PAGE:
And complicating Raylan as a character appears to be the biggest move the show is taking. Repeated references to his criminal father which were not present in the book clearly make him uncomfortable, and also hint at a deeper wound in his life. His ex-wife Winona, given a throwaway mention in the story, is here as a supporting cast member who illuminates Raylan’s doubts on the opening shooting by calling him “the angriest man I have ever known.” It’s a departure from the more convicted Raylan of “Fire in the Hole,” although in the story an old girlfriend of Raylan’s does touch on some potential doubts:

“She told him he had an image of himself as a lawman, meaning an Old West lawman without the big mustache, and he believed it might be true in some deep part of his mind. Another time Joyce said ‘The way you put it, you said you called him out. What did you think, you were in a movie?’ Her saying that caught him by surprise, because at times he did see it that way, as something he had borrowed from a western movie. He liked westerns a lot.”

It might be because Olyphant actually has experience playing an Old West lawman with a big mustache, but the way he plays Raylan shows he understands the image that goes along with his code. The hesitations and slight flinches every time his father is mentioned, the slight uncertainty on his face as the ambulance takes Boyd away – these little moments show while he carries himself tall there is a layer of concern for the life he has chosen.

While “Justified” has clearly taken some steps to establish its own universe outside of Leonard’s world, its pilot episode proves it understands just what made “Fire in the Hole” so gripping. The selection of little details and lines dropped aren’t enough to break the immersion of Olyphant’s performance, and the atmosphere and dialogue give the same feeling of flipping through pages to find out what happens next. Future episodes may not have as much to fall back on, but what “Justified” does in its first outing is more than enough to bring Leonard fans along for the ride.

Extra Credit:

Text-to-Screen Ratio: Dexter

May 12, 2010

(Editor’s note: there will be spoilers here, but the only things I intend to spoil are plot threads that deserve it. Don’t worry, I’ll keep the good stuff hidden in a rosewood box inside the air conditioner)

Due to the difference in each medium’s scope, it isn’t often you see books adapted for television. Novels – and films to some extent – are self-contained works with a set beginning and end, while a television series that airs multiple episodes a season is a living entity that often evolves weekly with changes in cast or writers. Additionally, books aren’t usually facing up against yearly battles for renewal, and shows rarely have the luxury of limiting themselves to one source of material unless they’re committing themselves to a limited run or miniseries.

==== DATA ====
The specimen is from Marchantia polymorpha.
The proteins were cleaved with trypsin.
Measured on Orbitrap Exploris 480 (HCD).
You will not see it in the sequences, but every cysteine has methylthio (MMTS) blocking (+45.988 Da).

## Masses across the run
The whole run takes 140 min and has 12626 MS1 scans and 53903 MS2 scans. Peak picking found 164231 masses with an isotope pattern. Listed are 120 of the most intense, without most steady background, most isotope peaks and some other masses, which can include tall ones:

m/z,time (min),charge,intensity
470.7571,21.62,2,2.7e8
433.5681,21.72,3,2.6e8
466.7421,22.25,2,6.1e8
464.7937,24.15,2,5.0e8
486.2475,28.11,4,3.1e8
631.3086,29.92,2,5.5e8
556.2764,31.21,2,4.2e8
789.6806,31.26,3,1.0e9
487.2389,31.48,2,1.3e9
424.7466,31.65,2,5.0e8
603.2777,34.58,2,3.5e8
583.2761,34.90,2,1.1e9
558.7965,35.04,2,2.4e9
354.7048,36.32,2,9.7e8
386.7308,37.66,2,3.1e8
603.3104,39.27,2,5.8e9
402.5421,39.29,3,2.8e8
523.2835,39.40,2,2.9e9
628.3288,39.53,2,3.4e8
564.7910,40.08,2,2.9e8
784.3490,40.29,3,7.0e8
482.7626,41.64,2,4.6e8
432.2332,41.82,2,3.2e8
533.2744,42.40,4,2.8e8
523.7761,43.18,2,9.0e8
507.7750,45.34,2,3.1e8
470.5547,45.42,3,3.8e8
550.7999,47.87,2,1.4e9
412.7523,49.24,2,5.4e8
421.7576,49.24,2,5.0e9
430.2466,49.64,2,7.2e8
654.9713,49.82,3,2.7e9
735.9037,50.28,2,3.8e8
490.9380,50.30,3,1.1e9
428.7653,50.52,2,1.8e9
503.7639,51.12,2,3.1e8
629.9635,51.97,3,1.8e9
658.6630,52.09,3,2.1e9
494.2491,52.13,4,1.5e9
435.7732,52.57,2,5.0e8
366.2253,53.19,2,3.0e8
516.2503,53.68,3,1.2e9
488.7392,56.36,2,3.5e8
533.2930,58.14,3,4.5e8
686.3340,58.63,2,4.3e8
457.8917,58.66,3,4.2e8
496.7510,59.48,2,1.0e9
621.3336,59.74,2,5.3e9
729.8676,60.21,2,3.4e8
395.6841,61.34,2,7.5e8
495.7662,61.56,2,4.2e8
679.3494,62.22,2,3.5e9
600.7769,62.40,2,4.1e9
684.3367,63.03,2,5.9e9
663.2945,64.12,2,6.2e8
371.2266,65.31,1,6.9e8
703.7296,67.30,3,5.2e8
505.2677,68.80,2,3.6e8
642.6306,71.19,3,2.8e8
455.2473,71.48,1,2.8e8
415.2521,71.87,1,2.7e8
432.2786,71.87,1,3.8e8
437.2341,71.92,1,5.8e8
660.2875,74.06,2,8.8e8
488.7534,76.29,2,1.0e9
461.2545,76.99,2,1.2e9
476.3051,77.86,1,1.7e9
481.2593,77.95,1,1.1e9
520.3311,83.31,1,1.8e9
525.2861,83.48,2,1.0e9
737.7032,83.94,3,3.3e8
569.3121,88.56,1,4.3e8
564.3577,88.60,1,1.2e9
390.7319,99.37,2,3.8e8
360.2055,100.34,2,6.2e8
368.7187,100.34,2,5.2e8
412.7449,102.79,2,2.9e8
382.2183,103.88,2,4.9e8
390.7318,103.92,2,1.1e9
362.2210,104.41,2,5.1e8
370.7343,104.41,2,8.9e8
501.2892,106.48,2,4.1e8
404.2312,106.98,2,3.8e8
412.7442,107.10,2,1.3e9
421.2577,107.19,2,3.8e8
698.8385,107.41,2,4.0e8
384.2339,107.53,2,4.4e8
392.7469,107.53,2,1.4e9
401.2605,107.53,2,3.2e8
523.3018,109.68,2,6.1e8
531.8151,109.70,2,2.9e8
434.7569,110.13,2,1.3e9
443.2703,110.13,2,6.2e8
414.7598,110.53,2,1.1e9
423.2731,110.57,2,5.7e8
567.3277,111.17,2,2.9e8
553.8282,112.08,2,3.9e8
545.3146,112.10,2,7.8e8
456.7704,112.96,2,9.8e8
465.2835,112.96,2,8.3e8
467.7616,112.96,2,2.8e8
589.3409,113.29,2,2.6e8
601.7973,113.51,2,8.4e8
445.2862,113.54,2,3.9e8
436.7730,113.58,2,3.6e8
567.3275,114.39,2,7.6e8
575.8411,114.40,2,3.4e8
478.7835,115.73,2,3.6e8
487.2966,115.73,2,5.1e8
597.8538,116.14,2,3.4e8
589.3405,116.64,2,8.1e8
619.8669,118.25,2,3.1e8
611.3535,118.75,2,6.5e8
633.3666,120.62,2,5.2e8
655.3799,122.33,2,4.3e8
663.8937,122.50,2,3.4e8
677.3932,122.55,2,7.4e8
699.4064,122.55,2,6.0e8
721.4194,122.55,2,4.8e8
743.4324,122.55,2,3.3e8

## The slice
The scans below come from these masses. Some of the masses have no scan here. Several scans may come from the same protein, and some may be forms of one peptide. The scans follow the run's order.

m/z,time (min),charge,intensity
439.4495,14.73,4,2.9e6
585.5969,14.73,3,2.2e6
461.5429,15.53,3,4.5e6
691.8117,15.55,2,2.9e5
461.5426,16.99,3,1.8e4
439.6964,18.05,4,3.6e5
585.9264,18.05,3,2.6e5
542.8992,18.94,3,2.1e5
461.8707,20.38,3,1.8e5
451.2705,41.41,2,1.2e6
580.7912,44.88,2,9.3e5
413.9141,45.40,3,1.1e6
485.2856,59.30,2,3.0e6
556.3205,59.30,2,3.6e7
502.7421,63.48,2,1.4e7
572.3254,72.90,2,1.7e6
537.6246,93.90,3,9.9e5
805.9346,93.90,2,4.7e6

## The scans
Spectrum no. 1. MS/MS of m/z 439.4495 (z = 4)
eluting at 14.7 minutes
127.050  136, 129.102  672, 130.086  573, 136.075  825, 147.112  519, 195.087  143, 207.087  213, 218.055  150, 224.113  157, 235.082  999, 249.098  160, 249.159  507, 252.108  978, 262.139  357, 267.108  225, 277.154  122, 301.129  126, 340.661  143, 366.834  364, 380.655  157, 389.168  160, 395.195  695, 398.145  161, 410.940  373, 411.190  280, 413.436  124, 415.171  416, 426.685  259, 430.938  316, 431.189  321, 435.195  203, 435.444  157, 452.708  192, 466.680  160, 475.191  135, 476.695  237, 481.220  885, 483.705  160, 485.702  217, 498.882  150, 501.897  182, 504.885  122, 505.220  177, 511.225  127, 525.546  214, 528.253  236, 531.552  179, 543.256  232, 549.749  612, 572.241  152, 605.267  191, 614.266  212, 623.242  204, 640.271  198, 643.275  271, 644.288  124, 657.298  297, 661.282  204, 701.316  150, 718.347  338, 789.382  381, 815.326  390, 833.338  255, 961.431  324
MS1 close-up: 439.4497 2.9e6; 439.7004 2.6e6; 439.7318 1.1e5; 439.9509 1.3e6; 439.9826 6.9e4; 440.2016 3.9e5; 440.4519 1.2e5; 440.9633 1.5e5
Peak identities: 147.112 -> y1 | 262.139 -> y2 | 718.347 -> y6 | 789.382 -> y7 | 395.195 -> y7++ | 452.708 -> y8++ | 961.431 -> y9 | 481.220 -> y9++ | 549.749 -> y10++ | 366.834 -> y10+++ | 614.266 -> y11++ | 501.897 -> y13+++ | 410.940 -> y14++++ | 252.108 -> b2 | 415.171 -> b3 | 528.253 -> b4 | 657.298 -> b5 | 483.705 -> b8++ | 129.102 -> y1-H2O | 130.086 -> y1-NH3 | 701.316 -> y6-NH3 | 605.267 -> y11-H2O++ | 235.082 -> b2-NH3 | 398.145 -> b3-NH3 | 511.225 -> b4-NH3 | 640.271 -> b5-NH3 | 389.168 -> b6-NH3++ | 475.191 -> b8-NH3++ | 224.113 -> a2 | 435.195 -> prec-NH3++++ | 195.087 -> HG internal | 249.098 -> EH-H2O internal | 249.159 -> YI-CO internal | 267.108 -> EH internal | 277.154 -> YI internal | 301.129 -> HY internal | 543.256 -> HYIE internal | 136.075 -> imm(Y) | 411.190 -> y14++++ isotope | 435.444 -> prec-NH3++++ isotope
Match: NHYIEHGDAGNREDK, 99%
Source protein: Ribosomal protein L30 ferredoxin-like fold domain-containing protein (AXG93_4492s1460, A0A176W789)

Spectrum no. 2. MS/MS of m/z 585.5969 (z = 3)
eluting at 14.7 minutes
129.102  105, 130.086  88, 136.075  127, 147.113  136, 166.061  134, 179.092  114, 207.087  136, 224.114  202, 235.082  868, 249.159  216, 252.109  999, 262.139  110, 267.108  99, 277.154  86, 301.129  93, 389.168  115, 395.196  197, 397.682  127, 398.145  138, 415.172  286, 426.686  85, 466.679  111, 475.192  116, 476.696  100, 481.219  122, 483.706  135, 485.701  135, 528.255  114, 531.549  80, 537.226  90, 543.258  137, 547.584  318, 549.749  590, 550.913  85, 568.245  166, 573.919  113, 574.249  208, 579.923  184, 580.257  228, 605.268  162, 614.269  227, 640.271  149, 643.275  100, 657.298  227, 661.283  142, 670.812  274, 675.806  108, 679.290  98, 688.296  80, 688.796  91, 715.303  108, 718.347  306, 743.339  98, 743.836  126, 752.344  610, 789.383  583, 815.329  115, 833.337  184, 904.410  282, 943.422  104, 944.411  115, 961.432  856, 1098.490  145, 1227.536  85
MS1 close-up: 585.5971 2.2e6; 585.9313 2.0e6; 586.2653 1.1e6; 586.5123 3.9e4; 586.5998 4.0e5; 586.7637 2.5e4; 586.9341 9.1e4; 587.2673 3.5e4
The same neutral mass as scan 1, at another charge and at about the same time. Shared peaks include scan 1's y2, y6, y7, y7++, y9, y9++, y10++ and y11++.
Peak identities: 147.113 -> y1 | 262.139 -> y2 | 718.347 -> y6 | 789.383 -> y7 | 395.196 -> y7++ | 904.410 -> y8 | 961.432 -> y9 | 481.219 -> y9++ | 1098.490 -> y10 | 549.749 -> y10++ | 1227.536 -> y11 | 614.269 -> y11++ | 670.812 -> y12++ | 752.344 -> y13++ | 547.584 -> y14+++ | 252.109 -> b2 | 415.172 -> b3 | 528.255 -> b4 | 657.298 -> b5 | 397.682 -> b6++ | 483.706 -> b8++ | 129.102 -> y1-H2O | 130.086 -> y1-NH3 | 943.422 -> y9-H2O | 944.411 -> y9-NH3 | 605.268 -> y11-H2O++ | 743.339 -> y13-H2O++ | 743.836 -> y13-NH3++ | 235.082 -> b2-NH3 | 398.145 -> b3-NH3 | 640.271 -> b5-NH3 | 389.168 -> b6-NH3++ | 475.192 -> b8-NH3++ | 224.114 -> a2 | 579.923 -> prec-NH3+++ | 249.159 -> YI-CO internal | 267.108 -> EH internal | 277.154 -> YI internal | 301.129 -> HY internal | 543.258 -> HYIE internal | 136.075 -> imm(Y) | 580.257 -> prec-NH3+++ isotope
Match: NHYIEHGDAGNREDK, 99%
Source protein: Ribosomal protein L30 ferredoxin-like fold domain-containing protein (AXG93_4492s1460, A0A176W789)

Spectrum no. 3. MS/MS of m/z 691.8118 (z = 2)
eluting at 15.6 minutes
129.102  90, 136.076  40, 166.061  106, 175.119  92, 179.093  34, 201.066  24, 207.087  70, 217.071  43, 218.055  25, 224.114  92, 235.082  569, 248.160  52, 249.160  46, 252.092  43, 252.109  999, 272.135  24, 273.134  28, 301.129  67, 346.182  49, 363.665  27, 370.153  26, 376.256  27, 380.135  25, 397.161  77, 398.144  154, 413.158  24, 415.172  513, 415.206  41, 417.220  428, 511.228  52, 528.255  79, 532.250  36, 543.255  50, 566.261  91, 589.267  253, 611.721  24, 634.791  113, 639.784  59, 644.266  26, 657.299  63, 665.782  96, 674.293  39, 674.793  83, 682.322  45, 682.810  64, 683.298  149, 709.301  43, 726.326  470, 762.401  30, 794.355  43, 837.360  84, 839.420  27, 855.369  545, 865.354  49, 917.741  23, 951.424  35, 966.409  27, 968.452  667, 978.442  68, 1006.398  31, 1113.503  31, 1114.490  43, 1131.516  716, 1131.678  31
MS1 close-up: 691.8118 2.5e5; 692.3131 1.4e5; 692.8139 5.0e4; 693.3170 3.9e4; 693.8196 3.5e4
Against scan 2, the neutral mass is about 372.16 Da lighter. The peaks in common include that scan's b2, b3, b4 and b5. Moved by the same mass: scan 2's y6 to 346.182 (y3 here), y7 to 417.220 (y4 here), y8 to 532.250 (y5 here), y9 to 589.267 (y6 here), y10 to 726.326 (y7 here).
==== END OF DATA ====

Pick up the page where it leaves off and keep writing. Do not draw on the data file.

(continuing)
Consequently, mainstream television shows that do use books as their inspiration have a few options if they want to stay alive. They can either leap away from their origin story and create a new world to operate in, such as FOX’s “Bones” (based on Kathy Reichs’ series of novels); they can rely on an extensive library of source material to keep a story rolling, such as the “Jeeves and Wooster” series; or they can bank on a really interesting main character to push it through, as is the case with Showtime’s “Dexter.” Likely the most successful contemporary show based on a book (specifically, Jeff Lindsay’s series of thriller novels), “Dexter” is interesting because it manages to show not only how an adaptation can be hampered by its source material but also how it can rise above it.

Both versions of the story maintain the core plot structure. Dexter Morgan, a forensic scientist with the Miami Metro Police Department, is a completely normal citizen except for one rather glaring difference: he kills people. Traumatized in his youth by an unknown horror, Dexter is a sociopath devoid of emotion who only feels alive when taking someone’s life. Nurtured closely by his cop father Harry, Dexter has channeled these urges into a form of community service, only killing those who are themselves killers, and arranging the events so precisely that he is never even considered a suspect.

Only the first season and the first book “Darkly Dreaming Dexter” have major similarities and plot threads, focusing on an uprooting of Dexter’s status quo when a new serial killer enters the picture who seems to have very detailed knowledge of his bloody activities. Dexter’s chameleon-like life and bloody extracurriculars are adapted faithfully, though (understandably) with a bit less emphasis on torture – kills are handled swiftly and mostly out of sight, with a more orderly cleanup rather than the improvisation of the book. All main characters are also present, including his foul-mouthed ambitious sister Deborah, his loyal and damaged girlfriend Rita, the suspicious Sergeant Doakes, man-eating Lieutenant LaGuerta, dutiful homicide detective Angel Batista and smarmy lab assistant Vince Masuka.